September 24, 2017
A recent study published in the Journal of Oral Microbiology just revealed something rather surprising, even for dentists who have studied the mouth quite a bit. In this study, researchers wanted to find what kinds of bacteria are typically present in clinically healthy coronary and femoral artery tissues. The human body is filled with bacteria, and most of it is harmless or even helpful, but they wanted to see if anything in this particularly sensitive part of the anatomy could have serious health implications. While they did find a large array of bacteria, the one particular strain that turned out to be the most common was actually P. gingivalis, a highly toxic, common oral pathogen. How did it get their? What does this mean for your oral and heart health? Your dentist in Putnam discusses this little known connection.
How Your Gums and Heart Are Connected
You likely completely understand that your gums and heart are physically connected, but how does bacteria in your mouth get into your arteries? The answer lies in something called the oral systemic link.
This is the principle that pretty much anything in your mouth has the ability to travel to anywhere in your body. This concept is pretty easy to understand when you think about digestion. Food enters the mouth, goes into the stomach, and eventually is broken down into chemical energy that travels throughout your body via your bloodstream. Your mouth is the primary portal to your body, and unfortunately, it’s quite easy for potentially harmful things, like bacteria, to travel through it as well.
This is what led to the findings in this study. If a person has an excess of bacteria in their mouth due to a lack of oral hygiene or an underlying medical condition, it is very easy for that bacteria to get into the bloodstream via the gums because they are very vascular structures filled with numerous blood vessels. From there, the bacteria can end up in pretty much any internal organ, and it sometimes can cause damage in the form of inflammation. This is why patients with gum disease tend to have much higher rates of other diseases such as diabetes, heart disease, and even dementia.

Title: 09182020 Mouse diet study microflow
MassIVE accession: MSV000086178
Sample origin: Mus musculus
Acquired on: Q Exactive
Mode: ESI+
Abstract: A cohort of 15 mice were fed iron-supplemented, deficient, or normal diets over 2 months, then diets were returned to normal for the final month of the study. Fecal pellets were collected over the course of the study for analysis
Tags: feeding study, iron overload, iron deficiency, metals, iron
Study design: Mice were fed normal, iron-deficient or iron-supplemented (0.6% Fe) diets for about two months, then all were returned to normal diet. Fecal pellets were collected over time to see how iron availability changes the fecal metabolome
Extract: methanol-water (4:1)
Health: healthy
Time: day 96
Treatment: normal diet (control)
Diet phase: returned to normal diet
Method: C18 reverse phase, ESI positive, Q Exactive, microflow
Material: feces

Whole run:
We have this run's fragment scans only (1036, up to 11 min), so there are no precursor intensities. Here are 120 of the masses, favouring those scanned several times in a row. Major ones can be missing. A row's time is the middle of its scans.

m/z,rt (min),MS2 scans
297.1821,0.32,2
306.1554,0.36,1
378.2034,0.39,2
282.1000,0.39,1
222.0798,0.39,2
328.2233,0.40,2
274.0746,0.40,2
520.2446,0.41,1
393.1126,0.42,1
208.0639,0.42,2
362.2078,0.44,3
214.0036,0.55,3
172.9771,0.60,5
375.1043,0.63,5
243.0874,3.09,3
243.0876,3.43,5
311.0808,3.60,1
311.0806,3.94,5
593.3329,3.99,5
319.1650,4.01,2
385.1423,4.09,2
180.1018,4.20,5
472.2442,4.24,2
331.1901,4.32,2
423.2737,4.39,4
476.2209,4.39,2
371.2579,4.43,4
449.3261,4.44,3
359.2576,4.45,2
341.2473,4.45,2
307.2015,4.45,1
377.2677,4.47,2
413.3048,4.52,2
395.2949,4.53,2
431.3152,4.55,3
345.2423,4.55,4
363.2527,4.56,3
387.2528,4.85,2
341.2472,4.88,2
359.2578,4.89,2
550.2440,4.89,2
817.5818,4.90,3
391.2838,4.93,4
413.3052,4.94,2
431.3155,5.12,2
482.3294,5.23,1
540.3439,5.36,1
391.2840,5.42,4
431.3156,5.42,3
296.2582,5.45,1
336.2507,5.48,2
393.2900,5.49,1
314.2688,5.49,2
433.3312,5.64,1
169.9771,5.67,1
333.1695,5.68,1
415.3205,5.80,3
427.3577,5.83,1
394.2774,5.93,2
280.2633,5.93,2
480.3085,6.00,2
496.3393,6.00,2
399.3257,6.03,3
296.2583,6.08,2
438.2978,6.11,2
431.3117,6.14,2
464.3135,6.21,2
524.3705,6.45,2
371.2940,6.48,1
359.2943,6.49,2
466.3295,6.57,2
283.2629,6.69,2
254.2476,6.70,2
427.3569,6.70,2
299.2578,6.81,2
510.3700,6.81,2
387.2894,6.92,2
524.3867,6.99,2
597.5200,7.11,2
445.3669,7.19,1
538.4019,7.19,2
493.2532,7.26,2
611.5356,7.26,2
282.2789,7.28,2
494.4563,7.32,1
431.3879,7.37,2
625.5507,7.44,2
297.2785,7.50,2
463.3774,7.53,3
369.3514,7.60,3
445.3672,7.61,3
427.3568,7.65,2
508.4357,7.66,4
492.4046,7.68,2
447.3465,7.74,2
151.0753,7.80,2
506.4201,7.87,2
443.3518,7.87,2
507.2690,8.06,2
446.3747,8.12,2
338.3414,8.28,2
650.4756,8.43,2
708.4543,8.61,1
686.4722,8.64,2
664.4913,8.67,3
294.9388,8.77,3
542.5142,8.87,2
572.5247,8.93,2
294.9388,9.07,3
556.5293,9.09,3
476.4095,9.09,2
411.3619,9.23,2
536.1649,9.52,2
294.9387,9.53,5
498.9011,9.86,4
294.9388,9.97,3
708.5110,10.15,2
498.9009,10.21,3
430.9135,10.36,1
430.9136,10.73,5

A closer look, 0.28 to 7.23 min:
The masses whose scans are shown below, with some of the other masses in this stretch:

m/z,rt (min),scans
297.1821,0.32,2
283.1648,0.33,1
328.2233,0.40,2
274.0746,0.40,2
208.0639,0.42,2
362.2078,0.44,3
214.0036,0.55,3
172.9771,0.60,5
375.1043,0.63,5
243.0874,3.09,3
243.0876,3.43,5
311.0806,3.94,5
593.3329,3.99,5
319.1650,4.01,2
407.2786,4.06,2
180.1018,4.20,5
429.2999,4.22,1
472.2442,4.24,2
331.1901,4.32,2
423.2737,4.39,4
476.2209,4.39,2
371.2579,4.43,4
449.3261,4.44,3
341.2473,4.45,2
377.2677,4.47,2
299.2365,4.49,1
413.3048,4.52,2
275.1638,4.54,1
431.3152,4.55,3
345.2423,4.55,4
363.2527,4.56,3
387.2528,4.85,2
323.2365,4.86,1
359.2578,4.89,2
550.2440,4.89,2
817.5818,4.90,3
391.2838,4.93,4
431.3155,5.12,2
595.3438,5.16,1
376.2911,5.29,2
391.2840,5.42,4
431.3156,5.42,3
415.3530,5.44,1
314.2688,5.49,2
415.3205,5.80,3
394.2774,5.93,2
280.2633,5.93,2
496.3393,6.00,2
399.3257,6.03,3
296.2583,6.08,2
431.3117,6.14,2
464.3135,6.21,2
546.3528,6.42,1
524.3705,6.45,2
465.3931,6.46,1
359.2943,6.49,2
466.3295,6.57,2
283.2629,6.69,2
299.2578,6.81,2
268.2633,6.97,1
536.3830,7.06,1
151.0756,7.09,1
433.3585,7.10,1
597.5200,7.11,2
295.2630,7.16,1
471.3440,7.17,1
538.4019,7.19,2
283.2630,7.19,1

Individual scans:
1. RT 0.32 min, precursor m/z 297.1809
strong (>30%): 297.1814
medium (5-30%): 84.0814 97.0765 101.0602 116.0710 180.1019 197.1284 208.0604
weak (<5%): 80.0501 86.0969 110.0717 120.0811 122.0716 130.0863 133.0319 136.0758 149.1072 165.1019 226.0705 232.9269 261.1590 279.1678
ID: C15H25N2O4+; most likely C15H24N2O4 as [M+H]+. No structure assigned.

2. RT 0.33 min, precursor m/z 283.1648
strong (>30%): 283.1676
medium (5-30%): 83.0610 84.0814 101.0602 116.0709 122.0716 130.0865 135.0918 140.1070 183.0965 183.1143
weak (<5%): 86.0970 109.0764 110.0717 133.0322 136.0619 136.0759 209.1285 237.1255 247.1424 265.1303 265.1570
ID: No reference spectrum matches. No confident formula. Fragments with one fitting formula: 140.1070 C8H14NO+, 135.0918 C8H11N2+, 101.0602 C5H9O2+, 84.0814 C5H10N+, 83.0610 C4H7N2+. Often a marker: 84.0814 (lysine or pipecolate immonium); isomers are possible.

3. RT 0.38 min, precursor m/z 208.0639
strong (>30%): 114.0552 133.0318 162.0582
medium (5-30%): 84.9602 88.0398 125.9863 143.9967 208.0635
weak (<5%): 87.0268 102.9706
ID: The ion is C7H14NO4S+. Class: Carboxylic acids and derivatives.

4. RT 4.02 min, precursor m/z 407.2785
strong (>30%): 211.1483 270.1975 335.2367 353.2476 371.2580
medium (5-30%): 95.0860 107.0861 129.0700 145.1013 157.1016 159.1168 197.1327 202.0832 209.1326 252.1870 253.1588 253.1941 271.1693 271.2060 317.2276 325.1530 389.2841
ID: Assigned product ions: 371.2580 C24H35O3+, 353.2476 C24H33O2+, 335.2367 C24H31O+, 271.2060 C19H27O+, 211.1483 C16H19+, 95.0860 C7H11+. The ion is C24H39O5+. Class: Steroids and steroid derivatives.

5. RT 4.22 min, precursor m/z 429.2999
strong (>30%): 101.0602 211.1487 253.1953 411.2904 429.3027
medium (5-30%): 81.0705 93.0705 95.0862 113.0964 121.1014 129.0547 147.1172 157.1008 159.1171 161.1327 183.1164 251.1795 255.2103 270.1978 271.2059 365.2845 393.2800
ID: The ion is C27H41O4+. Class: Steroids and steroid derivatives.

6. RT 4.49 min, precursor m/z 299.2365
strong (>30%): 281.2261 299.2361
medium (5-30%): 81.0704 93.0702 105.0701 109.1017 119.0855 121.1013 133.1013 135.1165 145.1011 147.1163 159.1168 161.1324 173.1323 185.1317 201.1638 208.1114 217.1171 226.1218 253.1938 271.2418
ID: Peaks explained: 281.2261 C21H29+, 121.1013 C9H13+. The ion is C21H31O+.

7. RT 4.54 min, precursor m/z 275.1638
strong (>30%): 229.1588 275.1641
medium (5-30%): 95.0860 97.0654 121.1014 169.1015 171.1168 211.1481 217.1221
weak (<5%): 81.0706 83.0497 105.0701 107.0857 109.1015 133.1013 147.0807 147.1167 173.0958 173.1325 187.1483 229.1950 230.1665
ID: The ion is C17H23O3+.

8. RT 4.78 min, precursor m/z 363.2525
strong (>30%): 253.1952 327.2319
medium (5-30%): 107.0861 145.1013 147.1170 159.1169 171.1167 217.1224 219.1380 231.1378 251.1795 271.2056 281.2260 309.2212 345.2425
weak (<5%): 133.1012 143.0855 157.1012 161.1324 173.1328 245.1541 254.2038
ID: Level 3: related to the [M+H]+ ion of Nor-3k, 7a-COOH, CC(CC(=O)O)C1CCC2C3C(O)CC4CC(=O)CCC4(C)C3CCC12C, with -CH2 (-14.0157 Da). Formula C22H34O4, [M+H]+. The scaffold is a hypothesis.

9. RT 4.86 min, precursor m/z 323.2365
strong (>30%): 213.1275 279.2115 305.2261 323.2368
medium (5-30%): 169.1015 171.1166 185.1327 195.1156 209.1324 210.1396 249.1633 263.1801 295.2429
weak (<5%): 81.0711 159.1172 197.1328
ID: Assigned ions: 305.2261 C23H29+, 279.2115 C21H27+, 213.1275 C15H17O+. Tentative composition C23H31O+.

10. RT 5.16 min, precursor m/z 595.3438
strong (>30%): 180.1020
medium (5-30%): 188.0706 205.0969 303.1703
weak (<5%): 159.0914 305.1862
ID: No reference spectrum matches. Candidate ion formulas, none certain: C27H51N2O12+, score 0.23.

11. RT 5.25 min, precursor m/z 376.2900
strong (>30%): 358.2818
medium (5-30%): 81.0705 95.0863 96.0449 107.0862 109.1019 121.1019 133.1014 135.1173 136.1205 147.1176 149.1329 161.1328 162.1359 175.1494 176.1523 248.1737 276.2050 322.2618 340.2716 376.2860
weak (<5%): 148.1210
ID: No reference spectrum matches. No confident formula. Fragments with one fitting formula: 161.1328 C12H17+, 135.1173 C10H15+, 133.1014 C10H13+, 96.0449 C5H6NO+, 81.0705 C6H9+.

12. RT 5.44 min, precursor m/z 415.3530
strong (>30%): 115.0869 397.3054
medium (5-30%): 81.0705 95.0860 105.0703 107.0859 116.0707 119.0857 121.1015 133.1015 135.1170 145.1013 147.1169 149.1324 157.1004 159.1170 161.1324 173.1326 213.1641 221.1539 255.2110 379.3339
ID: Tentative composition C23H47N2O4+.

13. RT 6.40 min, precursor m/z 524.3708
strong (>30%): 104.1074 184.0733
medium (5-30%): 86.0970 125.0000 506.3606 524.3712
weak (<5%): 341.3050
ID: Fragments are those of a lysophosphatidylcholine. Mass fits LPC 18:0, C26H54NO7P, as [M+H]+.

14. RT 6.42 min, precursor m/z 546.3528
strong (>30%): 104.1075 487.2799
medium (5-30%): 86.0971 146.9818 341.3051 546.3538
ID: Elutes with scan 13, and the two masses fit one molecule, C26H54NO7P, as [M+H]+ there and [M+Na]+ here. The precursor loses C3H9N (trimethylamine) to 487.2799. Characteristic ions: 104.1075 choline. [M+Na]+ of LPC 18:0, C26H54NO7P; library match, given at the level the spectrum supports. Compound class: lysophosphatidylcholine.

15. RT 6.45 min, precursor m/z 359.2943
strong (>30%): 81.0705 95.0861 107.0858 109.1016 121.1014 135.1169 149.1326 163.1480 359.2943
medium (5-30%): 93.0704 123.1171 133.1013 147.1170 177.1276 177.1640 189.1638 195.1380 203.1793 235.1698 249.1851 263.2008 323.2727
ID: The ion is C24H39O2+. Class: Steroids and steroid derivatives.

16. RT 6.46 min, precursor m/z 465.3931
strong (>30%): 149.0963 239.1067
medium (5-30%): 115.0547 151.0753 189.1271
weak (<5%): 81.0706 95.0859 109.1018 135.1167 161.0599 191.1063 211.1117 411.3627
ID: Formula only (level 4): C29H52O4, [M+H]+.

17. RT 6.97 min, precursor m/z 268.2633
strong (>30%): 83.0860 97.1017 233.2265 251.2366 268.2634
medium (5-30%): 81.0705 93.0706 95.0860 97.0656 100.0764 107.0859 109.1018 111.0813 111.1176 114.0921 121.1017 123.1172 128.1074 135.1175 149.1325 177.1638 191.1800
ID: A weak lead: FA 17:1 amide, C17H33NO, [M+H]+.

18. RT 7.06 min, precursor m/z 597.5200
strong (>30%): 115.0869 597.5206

What This Means For You
Now that you know this, it’s even more important to take care of your mouth than before, and not just for your smile’s sake. Fortunately, you’re probably already familiar with the best ways to do this, as in brushing and flossing every day and regularly seeing your dentist. This will help keep the appropriate balance of bacteria in your mouth so it can’t become a problem elsewhere.
Of course, dentists around the country are putting this information to use as well. Now, they can do something called salivary testing, where they take a small sample of your saliva, send it to a lab, and the results will reveal what kinds of bacteria you have in your mouth and how much. Should you show an excessive amount of harmful bacteria, your dentist can then implement a variety of treatments to bring everything back into balance.
When it comes to your body, a healthy mouth is key to a healthy heart, so be sure to brush consistently and see your dentist routinely. With that, both your teeth and heart will stay strong for years to come, and that’s certainly worth smiling about.
About the Author
Dr. Walter McGinn is a graduate of the Harvard School of Dental Medicine and has 30 years of experience serving the people of Putnam, CT as a family, restorative, and cosmetic dentist. He currently practices at Quiet Corner Dental, and if you would like to learn more about taking care of your oral and overall health, he can be contacted through his website.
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